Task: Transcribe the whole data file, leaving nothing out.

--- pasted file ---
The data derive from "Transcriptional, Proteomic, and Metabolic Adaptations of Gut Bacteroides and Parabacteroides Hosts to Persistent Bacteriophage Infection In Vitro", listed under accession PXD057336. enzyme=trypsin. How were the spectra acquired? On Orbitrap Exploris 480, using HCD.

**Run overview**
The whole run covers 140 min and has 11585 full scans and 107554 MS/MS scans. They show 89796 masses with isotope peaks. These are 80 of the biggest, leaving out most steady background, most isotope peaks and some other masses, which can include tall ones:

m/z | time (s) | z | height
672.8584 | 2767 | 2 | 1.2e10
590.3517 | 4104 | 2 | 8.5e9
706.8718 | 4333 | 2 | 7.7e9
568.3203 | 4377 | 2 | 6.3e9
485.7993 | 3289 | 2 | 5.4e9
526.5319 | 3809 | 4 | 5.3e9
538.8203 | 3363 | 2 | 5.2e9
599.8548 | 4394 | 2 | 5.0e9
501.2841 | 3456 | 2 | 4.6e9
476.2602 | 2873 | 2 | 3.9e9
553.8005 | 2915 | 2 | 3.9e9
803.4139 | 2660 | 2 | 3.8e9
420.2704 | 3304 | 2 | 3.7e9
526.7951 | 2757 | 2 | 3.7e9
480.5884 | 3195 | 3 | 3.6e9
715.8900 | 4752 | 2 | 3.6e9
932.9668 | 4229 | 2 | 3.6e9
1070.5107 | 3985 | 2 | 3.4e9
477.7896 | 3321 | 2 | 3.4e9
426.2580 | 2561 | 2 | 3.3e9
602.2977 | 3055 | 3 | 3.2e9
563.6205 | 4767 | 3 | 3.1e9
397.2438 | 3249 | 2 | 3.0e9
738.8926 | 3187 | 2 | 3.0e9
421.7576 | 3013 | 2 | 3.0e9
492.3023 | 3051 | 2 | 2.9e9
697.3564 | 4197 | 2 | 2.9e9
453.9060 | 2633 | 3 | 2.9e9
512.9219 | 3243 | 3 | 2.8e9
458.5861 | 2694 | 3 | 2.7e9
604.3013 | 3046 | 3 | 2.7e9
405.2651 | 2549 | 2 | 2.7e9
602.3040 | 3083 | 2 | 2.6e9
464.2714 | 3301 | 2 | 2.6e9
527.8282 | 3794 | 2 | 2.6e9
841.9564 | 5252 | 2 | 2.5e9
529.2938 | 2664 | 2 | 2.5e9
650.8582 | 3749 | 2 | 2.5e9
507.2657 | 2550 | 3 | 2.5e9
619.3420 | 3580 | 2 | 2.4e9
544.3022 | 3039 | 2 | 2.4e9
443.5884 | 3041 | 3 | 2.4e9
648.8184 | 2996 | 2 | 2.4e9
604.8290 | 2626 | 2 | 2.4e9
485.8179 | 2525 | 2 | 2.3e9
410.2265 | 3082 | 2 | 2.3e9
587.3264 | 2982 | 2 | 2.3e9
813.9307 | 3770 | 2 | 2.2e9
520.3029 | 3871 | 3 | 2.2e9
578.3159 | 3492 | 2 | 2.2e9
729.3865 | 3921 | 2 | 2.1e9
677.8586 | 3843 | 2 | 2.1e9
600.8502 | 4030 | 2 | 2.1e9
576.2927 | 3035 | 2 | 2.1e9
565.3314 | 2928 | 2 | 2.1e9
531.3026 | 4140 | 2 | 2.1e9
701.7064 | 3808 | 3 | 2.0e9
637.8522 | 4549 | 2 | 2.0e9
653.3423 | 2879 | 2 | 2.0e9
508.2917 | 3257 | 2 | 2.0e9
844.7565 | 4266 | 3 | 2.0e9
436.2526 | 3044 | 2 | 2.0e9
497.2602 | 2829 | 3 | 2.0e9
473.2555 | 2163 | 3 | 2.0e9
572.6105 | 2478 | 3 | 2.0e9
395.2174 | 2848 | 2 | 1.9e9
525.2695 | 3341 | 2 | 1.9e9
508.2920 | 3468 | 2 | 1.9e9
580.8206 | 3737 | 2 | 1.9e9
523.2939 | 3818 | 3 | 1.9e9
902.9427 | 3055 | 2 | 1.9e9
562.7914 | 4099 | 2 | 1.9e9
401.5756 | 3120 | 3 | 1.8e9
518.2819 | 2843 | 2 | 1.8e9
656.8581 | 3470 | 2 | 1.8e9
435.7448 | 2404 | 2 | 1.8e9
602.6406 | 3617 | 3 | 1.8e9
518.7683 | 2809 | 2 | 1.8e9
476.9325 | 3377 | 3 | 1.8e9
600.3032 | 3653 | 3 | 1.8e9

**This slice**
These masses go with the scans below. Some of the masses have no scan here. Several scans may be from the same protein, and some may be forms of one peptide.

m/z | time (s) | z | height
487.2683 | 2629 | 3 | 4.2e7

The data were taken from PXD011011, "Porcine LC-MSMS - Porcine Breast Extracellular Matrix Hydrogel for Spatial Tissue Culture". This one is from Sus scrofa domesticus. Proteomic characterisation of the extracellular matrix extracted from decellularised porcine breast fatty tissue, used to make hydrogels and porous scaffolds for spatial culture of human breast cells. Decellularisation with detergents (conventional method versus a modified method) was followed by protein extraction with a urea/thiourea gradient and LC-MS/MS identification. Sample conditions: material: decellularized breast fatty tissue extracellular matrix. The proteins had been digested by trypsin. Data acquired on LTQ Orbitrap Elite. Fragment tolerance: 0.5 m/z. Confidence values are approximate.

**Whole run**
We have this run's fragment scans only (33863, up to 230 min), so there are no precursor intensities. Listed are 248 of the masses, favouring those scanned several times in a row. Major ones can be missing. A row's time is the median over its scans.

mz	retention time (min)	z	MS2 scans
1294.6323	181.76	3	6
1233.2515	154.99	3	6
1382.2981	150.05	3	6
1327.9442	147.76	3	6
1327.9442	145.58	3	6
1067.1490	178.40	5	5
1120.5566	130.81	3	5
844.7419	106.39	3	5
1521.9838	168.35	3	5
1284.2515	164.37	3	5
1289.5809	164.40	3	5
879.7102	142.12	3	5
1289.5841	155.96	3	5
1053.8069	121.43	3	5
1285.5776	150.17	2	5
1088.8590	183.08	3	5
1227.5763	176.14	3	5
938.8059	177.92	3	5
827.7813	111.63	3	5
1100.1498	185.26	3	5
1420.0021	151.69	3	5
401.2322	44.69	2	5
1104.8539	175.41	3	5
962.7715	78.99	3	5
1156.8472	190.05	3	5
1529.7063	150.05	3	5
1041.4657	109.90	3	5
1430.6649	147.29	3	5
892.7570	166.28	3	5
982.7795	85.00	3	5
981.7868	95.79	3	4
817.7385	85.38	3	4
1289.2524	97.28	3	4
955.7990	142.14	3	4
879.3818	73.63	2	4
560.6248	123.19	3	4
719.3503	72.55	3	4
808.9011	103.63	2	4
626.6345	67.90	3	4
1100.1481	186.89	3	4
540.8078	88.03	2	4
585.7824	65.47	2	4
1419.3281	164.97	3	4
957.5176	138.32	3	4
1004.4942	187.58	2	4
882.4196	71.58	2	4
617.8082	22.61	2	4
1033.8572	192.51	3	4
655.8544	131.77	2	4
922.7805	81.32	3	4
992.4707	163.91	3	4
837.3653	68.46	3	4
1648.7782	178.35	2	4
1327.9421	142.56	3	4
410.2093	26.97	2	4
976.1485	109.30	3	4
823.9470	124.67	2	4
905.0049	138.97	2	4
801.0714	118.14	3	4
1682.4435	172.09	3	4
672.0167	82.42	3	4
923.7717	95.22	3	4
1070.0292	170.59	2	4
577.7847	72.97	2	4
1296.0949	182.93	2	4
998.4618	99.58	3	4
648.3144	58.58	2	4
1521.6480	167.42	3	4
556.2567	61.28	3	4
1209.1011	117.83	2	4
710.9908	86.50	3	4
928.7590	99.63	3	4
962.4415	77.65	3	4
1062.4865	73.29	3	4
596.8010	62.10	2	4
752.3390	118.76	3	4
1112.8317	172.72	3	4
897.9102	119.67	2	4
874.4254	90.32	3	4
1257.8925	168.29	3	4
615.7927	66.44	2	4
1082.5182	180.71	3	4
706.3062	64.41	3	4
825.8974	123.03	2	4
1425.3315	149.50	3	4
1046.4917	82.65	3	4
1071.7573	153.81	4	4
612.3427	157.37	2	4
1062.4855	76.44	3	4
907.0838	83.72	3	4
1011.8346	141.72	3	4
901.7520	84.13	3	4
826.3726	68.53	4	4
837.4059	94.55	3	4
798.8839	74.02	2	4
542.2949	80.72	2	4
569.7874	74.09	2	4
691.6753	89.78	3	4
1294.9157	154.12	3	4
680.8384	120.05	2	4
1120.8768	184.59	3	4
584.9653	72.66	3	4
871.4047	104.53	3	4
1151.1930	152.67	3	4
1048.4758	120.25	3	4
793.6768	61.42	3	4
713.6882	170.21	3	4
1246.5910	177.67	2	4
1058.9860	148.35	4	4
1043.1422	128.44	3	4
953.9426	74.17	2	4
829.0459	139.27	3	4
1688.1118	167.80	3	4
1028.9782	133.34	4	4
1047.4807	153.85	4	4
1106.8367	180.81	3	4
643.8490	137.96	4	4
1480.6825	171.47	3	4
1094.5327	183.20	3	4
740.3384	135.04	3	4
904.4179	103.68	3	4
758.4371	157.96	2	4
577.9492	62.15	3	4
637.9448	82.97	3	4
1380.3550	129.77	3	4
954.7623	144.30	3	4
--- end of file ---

The data derive from "Transcriptional, Proteomic, and Metabolic Adaptations of Gut Bacteroides and Parabacteroides Hosts to Persistent Bacteriophage Infection In Vitro", listed under accession PXD057336. enzyme=trypsin. How were the spectra acquired? On Orbitrap Exploris 480, using HCD.

**Run overview**
The whole run covers 140 min and has 11585 full scans and 107554 MS/MS scans. They show 89796 masses with isotope peaks. These are 80 of the biggest, leaving out most steady background, most isotope peaks and some other masses, which can include tall ones:

m/z | time (s) | z | height
672.8584 | 2767 | 2 | 1.2e10
590.3517 | 4104 | 2 | 8.5e9
706.8718 | 4333 | 2 | 7.7e9
568.3203 | 4377 | 2 | 6.3e9
485.7993 | 3289 | 2 | 5.4e9
526.5319 | 3809 | 4 | 5.3e9
538.8203 | 3363 | 2 | 5.2e9
599.8548 | 4394 | 2 | 5.0e9
501.2841 | 3456 | 2 | 4.6e9
476.2602 | 2873 | 2 | 3.9e9
553.8005 | 2915 | 2 | 3.9e9
803.4139 | 2660 | 2 | 3.8e9
420.2704 | 3304 | 2 | 3.7e9
526.7951 | 2757 | 2 | 3.7e9
480.5884 | 3195 | 3 | 3.6e9
715.8900 | 4752 | 2 | 3.6e9
932.9668 | 4229 | 2 | 3.6e9
1070.5107 | 3985 | 2 | 3.4e9
477.7896 | 3321 | 2 | 3.4e9
426.2580 | 2561 | 2 | 3.3e9
602.2977 | 3055 | 3 | 3.2e9
563.6205 | 4767 | 3 | 3.1e9
397.2438 | 3249 | 2 | 3.0e9
738.8926 | 3187 | 2 | 3.0e9
421.7576 | 3013 | 2 | 3.0e9
492.3023 | 3051 | 2 | 2.9e9
697.3564 | 4197 | 2 | 2.9e9
453.9060 | 2633 | 3 | 2.9e9
512.9219 | 3243 | 3 | 2.8e9
458.5861 | 2694 | 3 | 2.7e9
604.3013 | 3046 | 3 | 2.7e9
405.2651 | 2549 | 2 | 2.7e9
602.3040 | 3083 | 2 | 2.6e9
464.2714 | 3301 | 2 | 2.6e9
527.8282 | 3794 | 2 | 2.6e9
841.9564 | 5252 | 2 | 2.5e9
529.2938 | 2664 | 2 | 2.5e9
650.8582 | 3749 | 2 | 2.5e9
507.2657 | 2550 | 3 | 2.5e9
619.3420 | 3580 | 2 | 2.4e9
544.3022 | 3039 | 2 | 2.4e9
443.5884 | 3041 | 3 | 2.4e9
648.8184 | 2996 | 2 | 2.4e9
604.8290 | 2626 | 2 | 2.4e9
485.8179 | 2525 | 2 | 2.3e9
410.2265 | 3082 | 2 | 2.3e9
587.3264 | 2982 | 2 | 2.3e9
813.9307 | 3770 | 2 | 2.2e9
520.3029 | 3871 | 3 | 2.2e9
578.3159 | 3492 | 2 | 2.2e9
729.3865 | 3921 | 2 | 2.1e9
677.8586 | 3843 | 2 | 2.1e9
600.8502 | 4030 | 2 | 2.1e9
576.2927 | 3035 | 2 | 2.1e9
565.3314 | 2928 | 2 | 2.1e9
531.3026 | 4140 | 2 | 2.1e9
701.7064 | 3808 | 3 | 2.0e9
637.8522 | 4549 | 2 | 2.0e9
653.3423 | 2879 | 2 | 2.0e9
508.2917 | 3257 | 2 | 2.0e9
844.7565 | 4266 | 3 | 2.0e9
436.2526 | 3044 | 2 | 2.0e9
497.2602 | 2829 | 3 | 2.0e9
473.2555 | 2163 | 3 | 2.0e9
572.6105 | 2478 | 3 | 2.0e9
395.2174 | 2848 | 2 | 1.9e9
525.2695 | 3341 | 2 | 1.9e9
508.2920 | 3468 | 2 | 1.9e9
580.8206 | 3737 | 2 | 1.9e9
523.2939 | 3818 | 3 | 1.9e9
902.9427 | 3055 | 2 | 1.9e9
562.7914 | 4099 | 2 | 1.9e9
401.5756 | 3120 | 3 | 1.8e9
518.2819 | 2843 | 2 | 1.8e9
656.8581 | 3470 | 2 | 1.8e9
435.7448 | 2404 | 2 | 1.8e9
602.6406 | 3617 | 3 | 1.8e9
518.7683 | 2809 | 2 | 1.8e9
476.9325 | 3377 | 3 | 1.8e9
600.3032 | 3653 | 3 | 1.8e9

**This slice**
These masses go with the scans below. Some of the masses have no scan here. Several scans may be from the same protein, and some may be forms of one peptide.

m/z | time (s) | z | height
487.2683 | 2629 | 3 | 4.2e7

The data were taken from PXD011011, "Porcine LC-MSMS - Porcine Breast Extracellular Matrix Hydrogel for Spatial Tissue Culture". This one is from Sus scrofa domesticus. Proteomic characterisation of the extracellular matrix extracted from decellularised porcine breast fatty tissue, used to make hydrogels and porous scaffolds for spatial culture of human breast cells. Decellularisation with detergents (conventional method versus a modified method) was followed by protein extraction with a urea/thiourea gradient and LC-MS/MS identification. Sample conditions: material: decellularized breast fatty tissue extracellular matrix. The proteins had been digested by trypsin. Data acquired on LTQ Orbitrap Elite. Fragment tolerance: 0.5 m/z. Confidence values are approximate.

**Whole run**
We have this run's fragment scans only (33863, up to 230 min), so there are no precursor intensities. Listed are 248 of the masses, favouring those scanned several times in a row. Major ones can be missing. A row's time is the median over its scans.

mz	retention time (min)	z	MS2 scans
1294.6323	181.76	3	6
1233.2515	154.99	3	6
1382.2981	150.05	3	6
1327.9442	147.76	3	6
1327.9442	145.58	3	6
1067.1490	178.40	5	5
1120.5566	130.81	3	5
844.7419	106.39	3	5
1521.9838	168.35	3	5
1284.2515	164.37	3	5
1289.5809	164.40	3	5
879.7102	142.12	3	5
1289.5841	155.96	3	5
1053.8069	121.43	3	5
1285.5776	150.17	2	5
1088.8590	183.08	3	5
1227.5763	176.14	3	5
938.8059	177.92	3	5
827.7813	111.63	3	5
1100.1498	185.26	3	5
1420.0021	151.69	3	5
401.2322	44.69	2	5
1104.8539	175.41	3	5
962.7715	78.99	3	5
1156.8472	190.05	3	5
1529.7063	150.05	3	5
1041.4657	109.90	3	5
1430.6649	147.29	3	5
892.7570	166.28	3	5
982.7795	85.00	3	5
981.7868	95.79	3	4
817.7385	85.38	3	4
1289.2524	97.28	3	4
955.7990	142.14	3	4
879.3818	73.63	2	4
560.6248	123.19	3	4
719.3503	72.55	3	4
808.9011	103.63	2	4
626.6345	67.90	3	4
1100.1481	186.89	3	4
540.8078	88.03	2	4
585.7824	65.47	2	4
1419.3281	164.97	3	4
957.5176	138.32	3	4
1004.4942	187.58	2	4
882.4196	71.58	2	4
617.8082	22.61	2	4
1033.8572	192.51	3	4
655.8544	131.77	2	4
922.7805	81.32	3	4
992.4707	163.91	3	4
837.3653	68.46	3	4
1648.7782	178.35	2	4
1327.9421	142.56	3	4
410.2093	26.97	2	4
976.1485	109.30	3	4
823.9470	124.67	2	4
905.0049	138.97	2	4
801.0714	118.14	3	4
1682.4435	172.09	3	4
672.0167	82.42	3	4
923.7717	95.22	3	4
1070.0292	170.59	2	4
577.7847	72.97	2	4
1296.0949	182.93	2	4
998.4618	99.58	3	4
648.3144	58.58	2	4
1521.6480	167.42	3	4
556.2567	61.28	3	4
1209.1011	117.83	2	4
710.9908	86.50	3	4
928.7590	99.63	3	4
962.4415	77.65	3	4
1062.4865	73.29	3	4
596.8010	62.10	2	4
752.3390	118.76	3	4
1112.8317	172.72	3	4
897.9102	119.67	2	4
874.4254	90.32	3	4
1257.8925	168.29	3	4
615.7927	66.44	2	4
1082.5182	180.71	3	4
706.3062	64.41	3	4
825.8974	123.03	2	4
1425.3315	149.50	3	4
1046.4917	82.65	3	4
1071.7573	153.81	4	4
612.3427	157.37	2	4
1062.4855	76.44	3	4
907.0838	83.72	3	4
1011.8346	141.72	3	4
901.7520	84.13	3	4
826.3726	68.53	4	4
837.4059	94.55	3	4
798.8839	74.02	2	4
542.2949	80.72	2	4
569.7874	74.09	2	4
691.6753	89.78	3	4
1294.9157	154.12	3	4
680.8384	120.05	2	4
1120.8768	184.59	3	4
584.9653	72.66	3	4
871.4047	104.53	3	4
1151.1930	152.67	3	4
1048.4758	120.25	3	4
793.6768	61.42	3	4
713.6882	170.21	3	4
1246.5910	177.67	2	4
1058.9860	148.35	4	4
1043.1422	128.44	3	4
953.9426	74.17	2	4
829.0459	139.27	3	4
1688.1118	167.80	3	4
1028.9782	133.34	4	4
1047.4807	153.85	4	4
1106.8367	180.81	3	4
643.8490	137.96	4	4
1480.6825	171.47	3	4
1094.5327	183.20	3	4
740.3384	135.04	3	4
904.4179	103.68	3	4
758.4371	157.96	2	4
577.9492	62.15	3	4
637.9448	82.97	3	4
1380.3550	129.77	3	4
954.7623	144.30	3	4